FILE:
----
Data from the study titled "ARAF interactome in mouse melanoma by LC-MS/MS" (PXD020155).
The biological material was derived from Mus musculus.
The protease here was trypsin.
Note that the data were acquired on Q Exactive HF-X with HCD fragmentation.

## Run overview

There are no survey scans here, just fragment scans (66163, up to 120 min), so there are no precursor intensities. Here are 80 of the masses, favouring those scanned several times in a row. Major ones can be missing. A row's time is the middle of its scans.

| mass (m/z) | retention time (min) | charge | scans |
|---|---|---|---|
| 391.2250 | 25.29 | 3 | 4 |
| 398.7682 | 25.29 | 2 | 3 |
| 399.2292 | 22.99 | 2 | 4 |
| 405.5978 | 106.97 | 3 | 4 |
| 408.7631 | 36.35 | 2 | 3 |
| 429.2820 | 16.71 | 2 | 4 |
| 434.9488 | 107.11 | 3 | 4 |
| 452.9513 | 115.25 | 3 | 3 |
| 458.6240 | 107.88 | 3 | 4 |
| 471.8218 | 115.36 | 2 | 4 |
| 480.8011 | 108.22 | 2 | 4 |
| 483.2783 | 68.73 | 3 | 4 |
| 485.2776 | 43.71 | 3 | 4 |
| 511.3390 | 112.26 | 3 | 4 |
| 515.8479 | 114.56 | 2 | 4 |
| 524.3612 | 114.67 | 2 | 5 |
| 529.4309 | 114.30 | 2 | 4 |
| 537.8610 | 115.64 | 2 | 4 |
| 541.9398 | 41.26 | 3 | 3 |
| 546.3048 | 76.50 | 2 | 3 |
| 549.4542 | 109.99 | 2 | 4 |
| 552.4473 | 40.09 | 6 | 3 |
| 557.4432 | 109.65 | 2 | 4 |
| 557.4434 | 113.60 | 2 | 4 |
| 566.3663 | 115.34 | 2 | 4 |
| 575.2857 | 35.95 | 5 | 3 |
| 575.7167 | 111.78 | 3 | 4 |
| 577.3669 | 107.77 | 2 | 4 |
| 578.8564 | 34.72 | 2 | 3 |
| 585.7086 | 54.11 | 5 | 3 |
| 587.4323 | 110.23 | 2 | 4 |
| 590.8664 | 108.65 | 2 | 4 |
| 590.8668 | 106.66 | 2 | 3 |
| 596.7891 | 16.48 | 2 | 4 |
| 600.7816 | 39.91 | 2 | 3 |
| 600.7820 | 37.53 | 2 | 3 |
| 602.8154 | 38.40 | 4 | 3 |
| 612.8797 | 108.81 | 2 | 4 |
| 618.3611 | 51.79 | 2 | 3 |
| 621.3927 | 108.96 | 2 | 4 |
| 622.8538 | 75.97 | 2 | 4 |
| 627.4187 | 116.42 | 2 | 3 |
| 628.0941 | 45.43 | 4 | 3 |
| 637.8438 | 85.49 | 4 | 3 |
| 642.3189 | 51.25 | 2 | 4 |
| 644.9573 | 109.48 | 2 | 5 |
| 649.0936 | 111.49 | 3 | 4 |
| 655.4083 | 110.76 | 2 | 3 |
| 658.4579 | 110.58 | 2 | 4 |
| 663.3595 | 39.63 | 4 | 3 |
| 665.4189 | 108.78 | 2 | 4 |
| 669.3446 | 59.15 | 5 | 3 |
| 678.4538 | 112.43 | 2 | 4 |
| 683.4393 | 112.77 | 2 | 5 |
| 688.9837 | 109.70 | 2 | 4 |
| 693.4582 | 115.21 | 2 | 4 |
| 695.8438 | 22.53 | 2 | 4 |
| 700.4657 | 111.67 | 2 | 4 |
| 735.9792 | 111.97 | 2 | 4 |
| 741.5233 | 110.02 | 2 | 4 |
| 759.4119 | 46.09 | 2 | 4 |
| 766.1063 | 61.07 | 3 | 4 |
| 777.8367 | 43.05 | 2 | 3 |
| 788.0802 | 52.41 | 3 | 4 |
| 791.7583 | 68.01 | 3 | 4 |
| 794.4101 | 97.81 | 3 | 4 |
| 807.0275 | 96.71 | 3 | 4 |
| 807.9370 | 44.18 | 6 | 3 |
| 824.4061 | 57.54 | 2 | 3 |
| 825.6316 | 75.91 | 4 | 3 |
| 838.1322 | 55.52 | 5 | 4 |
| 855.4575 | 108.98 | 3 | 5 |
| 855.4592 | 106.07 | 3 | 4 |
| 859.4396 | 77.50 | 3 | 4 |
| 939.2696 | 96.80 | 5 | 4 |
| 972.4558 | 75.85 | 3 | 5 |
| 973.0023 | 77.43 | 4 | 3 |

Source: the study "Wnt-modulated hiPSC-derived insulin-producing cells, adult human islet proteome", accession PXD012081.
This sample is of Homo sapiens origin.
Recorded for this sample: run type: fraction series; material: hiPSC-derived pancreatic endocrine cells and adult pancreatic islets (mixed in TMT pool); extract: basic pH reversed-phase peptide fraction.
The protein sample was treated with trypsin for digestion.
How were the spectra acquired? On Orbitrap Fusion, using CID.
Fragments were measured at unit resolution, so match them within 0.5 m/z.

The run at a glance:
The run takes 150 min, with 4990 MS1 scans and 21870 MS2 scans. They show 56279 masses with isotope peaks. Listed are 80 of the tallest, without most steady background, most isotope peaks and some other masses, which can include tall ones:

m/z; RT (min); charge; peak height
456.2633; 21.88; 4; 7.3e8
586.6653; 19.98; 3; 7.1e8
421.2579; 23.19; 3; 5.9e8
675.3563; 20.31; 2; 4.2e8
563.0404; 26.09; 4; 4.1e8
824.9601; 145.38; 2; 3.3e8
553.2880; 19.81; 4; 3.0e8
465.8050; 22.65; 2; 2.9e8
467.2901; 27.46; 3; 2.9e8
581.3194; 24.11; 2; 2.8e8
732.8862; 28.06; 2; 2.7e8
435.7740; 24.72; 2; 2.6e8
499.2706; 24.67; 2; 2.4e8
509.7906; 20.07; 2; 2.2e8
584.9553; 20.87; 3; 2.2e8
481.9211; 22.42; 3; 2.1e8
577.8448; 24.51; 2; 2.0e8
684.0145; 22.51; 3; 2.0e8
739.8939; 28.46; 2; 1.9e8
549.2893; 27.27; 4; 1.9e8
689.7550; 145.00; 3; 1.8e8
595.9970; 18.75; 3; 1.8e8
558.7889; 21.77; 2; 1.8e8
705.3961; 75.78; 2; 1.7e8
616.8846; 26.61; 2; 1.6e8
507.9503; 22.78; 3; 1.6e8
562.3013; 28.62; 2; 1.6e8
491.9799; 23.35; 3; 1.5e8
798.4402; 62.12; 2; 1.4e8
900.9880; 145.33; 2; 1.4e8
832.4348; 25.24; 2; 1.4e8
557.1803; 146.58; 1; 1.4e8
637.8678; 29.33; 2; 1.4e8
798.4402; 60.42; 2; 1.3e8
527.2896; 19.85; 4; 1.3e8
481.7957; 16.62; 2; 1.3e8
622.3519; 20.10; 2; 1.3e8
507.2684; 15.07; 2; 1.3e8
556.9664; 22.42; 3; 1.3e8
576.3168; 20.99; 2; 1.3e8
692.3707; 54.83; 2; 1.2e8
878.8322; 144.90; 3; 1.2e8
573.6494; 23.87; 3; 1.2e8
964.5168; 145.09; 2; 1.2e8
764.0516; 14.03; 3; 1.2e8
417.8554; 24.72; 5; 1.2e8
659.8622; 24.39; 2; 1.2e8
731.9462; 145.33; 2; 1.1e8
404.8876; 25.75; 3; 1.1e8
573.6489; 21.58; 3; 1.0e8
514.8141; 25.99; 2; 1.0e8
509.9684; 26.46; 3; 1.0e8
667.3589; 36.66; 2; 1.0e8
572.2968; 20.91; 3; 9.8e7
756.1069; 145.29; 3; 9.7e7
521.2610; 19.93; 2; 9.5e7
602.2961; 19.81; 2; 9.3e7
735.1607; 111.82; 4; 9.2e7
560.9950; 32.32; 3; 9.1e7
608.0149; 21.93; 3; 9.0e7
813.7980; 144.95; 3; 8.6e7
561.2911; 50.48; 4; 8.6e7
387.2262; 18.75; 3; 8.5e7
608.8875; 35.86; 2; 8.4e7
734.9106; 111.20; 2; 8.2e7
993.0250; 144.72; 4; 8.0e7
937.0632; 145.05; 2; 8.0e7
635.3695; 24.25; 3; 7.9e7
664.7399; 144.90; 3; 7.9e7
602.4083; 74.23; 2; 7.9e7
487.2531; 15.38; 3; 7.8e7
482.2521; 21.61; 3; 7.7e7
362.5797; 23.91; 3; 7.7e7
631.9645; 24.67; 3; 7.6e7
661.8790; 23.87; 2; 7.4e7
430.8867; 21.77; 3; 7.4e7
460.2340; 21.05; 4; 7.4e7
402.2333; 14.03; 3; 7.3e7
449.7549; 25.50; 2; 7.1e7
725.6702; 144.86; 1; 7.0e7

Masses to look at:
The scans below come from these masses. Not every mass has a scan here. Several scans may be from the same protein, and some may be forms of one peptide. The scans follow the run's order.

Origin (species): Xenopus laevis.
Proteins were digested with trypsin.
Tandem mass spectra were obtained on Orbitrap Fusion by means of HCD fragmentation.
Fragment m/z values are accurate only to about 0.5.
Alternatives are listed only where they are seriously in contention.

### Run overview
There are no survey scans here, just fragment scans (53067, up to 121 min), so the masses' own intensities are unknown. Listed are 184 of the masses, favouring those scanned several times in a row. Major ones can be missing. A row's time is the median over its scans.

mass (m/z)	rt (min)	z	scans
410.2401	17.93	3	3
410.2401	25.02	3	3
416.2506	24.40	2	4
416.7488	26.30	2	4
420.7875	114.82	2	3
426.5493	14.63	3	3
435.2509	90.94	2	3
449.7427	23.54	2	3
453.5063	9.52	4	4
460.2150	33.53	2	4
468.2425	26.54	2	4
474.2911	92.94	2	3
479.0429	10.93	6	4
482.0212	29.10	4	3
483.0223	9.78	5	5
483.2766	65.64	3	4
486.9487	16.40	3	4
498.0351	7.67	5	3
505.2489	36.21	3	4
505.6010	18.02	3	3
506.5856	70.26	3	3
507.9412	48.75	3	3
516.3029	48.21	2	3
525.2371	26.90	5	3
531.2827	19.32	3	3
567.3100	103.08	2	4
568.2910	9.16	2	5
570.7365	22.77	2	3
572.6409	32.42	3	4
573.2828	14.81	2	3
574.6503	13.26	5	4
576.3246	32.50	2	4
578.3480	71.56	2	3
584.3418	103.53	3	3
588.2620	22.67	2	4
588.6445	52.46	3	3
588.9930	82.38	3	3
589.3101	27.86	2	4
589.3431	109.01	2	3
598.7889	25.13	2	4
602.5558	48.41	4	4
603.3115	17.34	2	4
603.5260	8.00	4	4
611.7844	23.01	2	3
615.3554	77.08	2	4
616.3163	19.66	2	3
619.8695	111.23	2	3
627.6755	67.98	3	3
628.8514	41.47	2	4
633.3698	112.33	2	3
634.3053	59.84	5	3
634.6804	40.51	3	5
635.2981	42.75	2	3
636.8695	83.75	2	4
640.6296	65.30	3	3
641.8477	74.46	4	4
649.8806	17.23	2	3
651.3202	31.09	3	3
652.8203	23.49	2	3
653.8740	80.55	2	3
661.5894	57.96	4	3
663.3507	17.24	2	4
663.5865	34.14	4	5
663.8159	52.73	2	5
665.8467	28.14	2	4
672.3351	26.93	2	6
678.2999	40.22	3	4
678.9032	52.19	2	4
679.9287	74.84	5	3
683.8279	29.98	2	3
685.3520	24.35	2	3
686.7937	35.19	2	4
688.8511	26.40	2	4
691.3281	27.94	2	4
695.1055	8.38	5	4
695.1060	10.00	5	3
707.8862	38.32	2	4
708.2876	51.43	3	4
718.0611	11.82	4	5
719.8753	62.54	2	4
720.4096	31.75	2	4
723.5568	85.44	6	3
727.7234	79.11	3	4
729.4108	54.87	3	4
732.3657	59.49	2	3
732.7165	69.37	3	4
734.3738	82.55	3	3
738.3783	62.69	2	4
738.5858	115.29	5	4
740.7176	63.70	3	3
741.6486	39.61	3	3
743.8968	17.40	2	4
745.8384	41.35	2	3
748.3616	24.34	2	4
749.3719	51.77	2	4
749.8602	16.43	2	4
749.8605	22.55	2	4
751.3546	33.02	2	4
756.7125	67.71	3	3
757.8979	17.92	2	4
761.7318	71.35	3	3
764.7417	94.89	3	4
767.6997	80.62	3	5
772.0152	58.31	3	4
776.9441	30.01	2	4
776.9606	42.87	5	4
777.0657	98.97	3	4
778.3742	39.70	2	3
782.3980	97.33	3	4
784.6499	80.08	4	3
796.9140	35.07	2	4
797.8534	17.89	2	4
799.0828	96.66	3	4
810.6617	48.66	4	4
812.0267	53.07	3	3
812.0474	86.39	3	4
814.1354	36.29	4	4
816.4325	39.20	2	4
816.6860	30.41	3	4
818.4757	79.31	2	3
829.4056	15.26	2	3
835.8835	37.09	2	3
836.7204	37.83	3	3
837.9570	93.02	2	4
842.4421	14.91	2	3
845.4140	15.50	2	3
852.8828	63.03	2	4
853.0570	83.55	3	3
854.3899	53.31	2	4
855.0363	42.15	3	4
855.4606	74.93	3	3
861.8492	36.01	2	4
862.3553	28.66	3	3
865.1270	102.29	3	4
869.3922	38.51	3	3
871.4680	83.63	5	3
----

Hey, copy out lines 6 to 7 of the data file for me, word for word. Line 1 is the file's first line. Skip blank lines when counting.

There are no survey scans here, just fragment scans (66163, up to 120 min), so there are no precursor intensities. Here are 80 of the masses, favouring those scanned several times in a row. Major ones can be missing. A row's time is the middle of its scans.

| mass (m/z) | retention time (min) | charge | scans |